Chapter 3 is the section where El Kurd elucidates polarization. Seeing the PA as an authoritarian government, she argues that the PA follows steps of other authoritarian regimes to create polarization through inclusionary cooptation and exclusionary repression. For example, the surveyed PA elites say that Hamas is a traitor group, having similarities with ISIS. She contends that such views and exclusionary attitudes have led to a decline in cooperation and social cohesion. As a result, she says, polarized people will not unite and mobilize against Israel. Further, El Kurd accuses the PA of being a subcontractor of repression for Israel, facilitating the job of the Israelis.

In Chapter 4, the author tries to verify her theory about the PA, which, she argues, is the main source of polarization and demobilization. Reminding readers that the majority of Palestinian people are under PA rule, El Kurd argues that mobilization is less prevalent in Area A, which is under the full control of the PA, more in Area B, which is under mixed control, and the most in Area C, which is outside the control of the PA. In other words, the more an area is under the control of the PA, the less mobilization of the people is possible, as the Fatah-controlled authority impedes any upheavals and protests by force or deprivation. El Kurd argues that since the majority of people in the West Bank live on salaries given by the PA, they avoid losing their revenues and prefer not to clash with the PA or resist any unfair treatment. But where there is no PA impediment, Palestinians got what they wanted from the Israelis, meaning that the PA is the agent of principals (the U.S. and Israel) to stop Palestinians from seeking their rights. She gives a few cases of success stories achieved just because there was no PA pressure on people.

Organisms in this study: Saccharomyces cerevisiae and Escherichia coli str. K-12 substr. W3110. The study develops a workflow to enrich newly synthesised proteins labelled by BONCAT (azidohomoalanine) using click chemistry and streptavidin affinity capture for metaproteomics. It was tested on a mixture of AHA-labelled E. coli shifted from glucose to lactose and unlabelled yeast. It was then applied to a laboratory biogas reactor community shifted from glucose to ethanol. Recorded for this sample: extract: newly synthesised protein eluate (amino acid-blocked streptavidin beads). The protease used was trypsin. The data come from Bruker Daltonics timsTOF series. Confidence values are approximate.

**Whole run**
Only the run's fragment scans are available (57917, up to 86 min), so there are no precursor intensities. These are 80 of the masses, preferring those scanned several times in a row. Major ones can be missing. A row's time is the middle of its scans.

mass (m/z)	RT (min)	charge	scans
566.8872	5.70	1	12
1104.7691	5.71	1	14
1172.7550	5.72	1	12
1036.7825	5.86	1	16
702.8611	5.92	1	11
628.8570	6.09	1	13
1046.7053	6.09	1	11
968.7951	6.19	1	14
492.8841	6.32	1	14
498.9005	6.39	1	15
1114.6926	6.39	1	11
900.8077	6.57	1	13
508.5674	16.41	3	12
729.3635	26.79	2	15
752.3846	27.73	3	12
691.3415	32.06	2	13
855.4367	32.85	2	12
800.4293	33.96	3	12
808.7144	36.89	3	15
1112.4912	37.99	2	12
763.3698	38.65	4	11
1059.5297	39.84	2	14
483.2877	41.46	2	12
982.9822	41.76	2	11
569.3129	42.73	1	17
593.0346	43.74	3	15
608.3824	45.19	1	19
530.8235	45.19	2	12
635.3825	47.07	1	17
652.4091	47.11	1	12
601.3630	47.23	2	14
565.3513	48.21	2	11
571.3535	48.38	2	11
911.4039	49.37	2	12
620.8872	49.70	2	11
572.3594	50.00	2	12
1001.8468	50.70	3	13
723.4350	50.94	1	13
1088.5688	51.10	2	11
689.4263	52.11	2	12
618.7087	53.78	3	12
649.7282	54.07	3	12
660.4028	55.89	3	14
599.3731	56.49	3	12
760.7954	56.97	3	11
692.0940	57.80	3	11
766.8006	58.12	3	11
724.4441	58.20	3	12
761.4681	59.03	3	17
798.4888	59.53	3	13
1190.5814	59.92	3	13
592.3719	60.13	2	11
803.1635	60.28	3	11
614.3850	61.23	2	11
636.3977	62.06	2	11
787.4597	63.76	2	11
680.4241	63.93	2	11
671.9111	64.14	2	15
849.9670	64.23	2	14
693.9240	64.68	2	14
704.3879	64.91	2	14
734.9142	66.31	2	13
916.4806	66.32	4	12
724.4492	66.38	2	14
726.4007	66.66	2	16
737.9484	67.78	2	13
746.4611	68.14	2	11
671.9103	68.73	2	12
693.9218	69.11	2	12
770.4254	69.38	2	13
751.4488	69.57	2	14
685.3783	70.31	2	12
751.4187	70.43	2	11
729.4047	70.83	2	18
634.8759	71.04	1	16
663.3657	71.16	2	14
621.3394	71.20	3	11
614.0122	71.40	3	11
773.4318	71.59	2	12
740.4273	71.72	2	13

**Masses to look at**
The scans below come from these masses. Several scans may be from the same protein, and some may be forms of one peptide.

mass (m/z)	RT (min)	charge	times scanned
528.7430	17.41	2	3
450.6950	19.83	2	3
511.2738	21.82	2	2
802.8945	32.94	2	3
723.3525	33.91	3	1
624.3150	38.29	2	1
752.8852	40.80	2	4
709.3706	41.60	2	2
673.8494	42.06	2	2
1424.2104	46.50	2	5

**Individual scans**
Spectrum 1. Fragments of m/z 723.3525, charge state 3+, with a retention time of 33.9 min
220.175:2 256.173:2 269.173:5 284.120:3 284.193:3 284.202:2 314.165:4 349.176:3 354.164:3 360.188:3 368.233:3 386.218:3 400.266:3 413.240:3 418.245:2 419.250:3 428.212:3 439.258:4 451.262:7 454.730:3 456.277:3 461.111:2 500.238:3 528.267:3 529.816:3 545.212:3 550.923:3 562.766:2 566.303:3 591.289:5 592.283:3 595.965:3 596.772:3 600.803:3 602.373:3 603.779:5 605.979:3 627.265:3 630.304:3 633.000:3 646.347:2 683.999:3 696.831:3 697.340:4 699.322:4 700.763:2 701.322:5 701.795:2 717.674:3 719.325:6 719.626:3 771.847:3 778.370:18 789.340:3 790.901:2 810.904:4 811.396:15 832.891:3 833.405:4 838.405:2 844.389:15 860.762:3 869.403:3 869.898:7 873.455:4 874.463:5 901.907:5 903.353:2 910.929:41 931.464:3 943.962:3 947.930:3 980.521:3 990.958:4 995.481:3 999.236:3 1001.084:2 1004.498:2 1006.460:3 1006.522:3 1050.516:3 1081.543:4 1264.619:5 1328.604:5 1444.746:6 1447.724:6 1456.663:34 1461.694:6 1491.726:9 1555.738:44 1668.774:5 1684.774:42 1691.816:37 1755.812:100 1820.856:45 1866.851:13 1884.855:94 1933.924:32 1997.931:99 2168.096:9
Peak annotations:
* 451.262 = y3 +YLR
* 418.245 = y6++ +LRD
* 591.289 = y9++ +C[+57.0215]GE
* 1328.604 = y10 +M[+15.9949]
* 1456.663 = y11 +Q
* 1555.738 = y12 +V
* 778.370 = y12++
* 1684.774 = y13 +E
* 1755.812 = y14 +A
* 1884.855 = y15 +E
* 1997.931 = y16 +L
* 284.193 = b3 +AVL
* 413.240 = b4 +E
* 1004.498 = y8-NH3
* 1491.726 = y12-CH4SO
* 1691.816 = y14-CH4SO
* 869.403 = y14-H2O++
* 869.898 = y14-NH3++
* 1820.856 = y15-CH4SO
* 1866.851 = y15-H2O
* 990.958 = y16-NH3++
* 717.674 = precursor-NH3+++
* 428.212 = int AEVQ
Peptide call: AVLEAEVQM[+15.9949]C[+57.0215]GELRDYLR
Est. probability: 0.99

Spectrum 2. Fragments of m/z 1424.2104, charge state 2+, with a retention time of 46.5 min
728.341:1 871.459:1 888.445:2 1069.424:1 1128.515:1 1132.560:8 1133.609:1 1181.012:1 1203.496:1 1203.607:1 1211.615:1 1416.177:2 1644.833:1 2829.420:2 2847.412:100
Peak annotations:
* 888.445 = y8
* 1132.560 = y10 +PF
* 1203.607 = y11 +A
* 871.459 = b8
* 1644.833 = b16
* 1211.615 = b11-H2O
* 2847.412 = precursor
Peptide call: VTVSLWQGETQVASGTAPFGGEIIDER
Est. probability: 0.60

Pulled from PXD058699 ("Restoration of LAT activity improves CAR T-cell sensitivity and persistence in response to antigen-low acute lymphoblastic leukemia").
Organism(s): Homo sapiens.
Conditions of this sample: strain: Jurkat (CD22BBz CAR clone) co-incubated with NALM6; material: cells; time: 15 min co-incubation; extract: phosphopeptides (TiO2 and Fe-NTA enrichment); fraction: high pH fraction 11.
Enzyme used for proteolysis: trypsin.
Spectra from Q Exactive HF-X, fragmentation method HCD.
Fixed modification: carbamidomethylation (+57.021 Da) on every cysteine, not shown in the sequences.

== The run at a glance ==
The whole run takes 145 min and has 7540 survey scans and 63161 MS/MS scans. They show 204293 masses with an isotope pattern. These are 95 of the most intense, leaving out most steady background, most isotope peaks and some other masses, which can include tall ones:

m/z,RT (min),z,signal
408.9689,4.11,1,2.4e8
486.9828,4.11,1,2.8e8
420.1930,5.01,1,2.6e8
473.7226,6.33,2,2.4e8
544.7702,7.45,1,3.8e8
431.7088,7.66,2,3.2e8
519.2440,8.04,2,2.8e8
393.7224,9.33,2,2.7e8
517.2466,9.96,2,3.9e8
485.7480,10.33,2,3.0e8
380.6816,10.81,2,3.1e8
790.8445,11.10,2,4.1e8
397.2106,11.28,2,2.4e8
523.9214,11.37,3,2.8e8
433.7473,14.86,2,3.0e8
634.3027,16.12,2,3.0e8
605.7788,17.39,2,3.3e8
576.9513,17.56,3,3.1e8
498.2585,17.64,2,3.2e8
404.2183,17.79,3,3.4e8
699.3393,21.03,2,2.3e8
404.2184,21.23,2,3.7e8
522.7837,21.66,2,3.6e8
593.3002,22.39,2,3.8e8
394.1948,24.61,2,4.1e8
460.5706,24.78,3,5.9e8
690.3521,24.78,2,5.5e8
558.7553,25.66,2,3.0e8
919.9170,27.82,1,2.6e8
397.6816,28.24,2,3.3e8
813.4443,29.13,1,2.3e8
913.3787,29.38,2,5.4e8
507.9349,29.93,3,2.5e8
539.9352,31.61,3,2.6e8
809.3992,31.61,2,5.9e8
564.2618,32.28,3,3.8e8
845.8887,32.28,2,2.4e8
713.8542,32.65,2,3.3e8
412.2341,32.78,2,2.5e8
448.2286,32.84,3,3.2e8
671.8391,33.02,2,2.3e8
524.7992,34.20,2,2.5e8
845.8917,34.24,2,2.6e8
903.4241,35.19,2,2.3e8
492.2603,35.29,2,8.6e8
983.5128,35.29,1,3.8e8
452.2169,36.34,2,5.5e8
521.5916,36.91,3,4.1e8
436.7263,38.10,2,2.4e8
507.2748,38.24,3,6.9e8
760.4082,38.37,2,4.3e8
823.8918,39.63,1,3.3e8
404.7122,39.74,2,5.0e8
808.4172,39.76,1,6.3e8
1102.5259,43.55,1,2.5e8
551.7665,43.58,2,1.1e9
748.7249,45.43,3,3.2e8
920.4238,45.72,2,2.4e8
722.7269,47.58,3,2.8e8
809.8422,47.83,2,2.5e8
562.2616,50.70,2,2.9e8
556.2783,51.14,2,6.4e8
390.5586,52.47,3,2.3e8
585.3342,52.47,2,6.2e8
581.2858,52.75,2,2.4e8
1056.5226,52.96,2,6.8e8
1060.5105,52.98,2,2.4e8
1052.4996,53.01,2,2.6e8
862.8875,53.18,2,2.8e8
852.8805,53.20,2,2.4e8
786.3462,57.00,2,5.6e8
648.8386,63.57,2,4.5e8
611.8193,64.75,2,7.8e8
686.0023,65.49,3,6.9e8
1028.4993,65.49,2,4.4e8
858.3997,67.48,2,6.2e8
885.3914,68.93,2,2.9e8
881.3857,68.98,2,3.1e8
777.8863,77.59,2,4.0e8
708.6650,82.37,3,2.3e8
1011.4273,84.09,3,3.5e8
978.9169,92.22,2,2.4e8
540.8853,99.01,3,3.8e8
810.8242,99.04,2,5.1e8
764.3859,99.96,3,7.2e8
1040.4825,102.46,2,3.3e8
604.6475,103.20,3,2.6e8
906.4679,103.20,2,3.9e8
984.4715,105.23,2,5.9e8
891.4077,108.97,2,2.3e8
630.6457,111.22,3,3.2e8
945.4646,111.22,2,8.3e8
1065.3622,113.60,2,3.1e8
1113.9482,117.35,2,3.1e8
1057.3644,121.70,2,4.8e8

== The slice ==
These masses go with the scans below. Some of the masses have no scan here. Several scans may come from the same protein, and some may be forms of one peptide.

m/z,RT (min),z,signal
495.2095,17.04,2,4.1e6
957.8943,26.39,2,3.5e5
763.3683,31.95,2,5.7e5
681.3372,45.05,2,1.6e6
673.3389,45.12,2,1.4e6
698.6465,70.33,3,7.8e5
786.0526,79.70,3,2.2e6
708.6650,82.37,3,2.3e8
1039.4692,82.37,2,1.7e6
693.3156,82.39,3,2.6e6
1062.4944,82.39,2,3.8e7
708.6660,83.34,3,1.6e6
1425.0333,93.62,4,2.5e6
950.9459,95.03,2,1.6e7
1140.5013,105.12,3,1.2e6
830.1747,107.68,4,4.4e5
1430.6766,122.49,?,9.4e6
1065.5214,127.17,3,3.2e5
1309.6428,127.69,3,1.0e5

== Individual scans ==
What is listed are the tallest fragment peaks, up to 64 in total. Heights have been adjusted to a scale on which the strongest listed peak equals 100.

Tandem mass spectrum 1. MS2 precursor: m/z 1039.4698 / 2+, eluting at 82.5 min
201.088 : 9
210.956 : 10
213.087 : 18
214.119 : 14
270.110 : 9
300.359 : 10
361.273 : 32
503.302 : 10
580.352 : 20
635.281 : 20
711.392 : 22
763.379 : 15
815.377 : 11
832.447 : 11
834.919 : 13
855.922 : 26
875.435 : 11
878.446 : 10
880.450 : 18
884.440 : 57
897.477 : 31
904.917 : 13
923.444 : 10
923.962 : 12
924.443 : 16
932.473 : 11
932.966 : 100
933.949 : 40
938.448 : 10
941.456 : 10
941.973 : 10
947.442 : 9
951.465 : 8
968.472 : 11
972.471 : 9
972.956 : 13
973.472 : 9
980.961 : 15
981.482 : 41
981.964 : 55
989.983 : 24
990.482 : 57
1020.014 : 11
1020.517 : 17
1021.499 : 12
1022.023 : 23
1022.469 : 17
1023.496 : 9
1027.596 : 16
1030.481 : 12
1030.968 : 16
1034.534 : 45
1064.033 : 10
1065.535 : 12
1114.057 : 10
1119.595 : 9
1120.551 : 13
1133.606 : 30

In the final chapter, she compares the case of Palestine with that of Bahrain and Iraqi Kurdistan and concludes that the U.S. involvement in sovereign Bahrain and autonomous Kurdistan made them more authoritarian, as it did to the PA. However, while foreign intervention culminates in more authoritarianism in the Middle East, the situation of Bahrain and Kurdistan can hardly be compared to the PA, as none of them are under existential threat. Also, besides Bahrain and Kurdistan, many other countries such as Egypt, Turkey, and Iraq fit El Kurd’s theory that international involvement creates authoritarianism in states where there are factions with clashing interests.

Overall, El Kurd develops the formula that international involvement, or let’s say U.S. involvement, has made the PA dependent on the patron (the U.S.). This dependency forces the PA to silence opposition groups like Hamas. When those Palestinian groups do not accept the terms forced by patrons onto the PA, they are repressed. Repression causes polarization, which eventually results in demobilization. Since various factions see each other as traitors, they do not cooperate and mobilize against Israel. El Kurd’s argument that the PA is the main obstacle to the unity and mobilization of the Palestinians is quite valuable and deserves more attention. On the other hand, as a reminder, the foundation of the PA led to its demobilization as well. In the 1990s, it was claimed Yasser Arafat would have contributed more to Palestine, had he not replaced his military uniform with a suit. The book reveals some basic and unique reasons for the Israel-Palestinian Conflict stemming from the Palestinian side, namely polarization and demobilization. Such exclusive findings must be read by people of concern. Thus, I highly recommend El Kurd’s precious book to readers.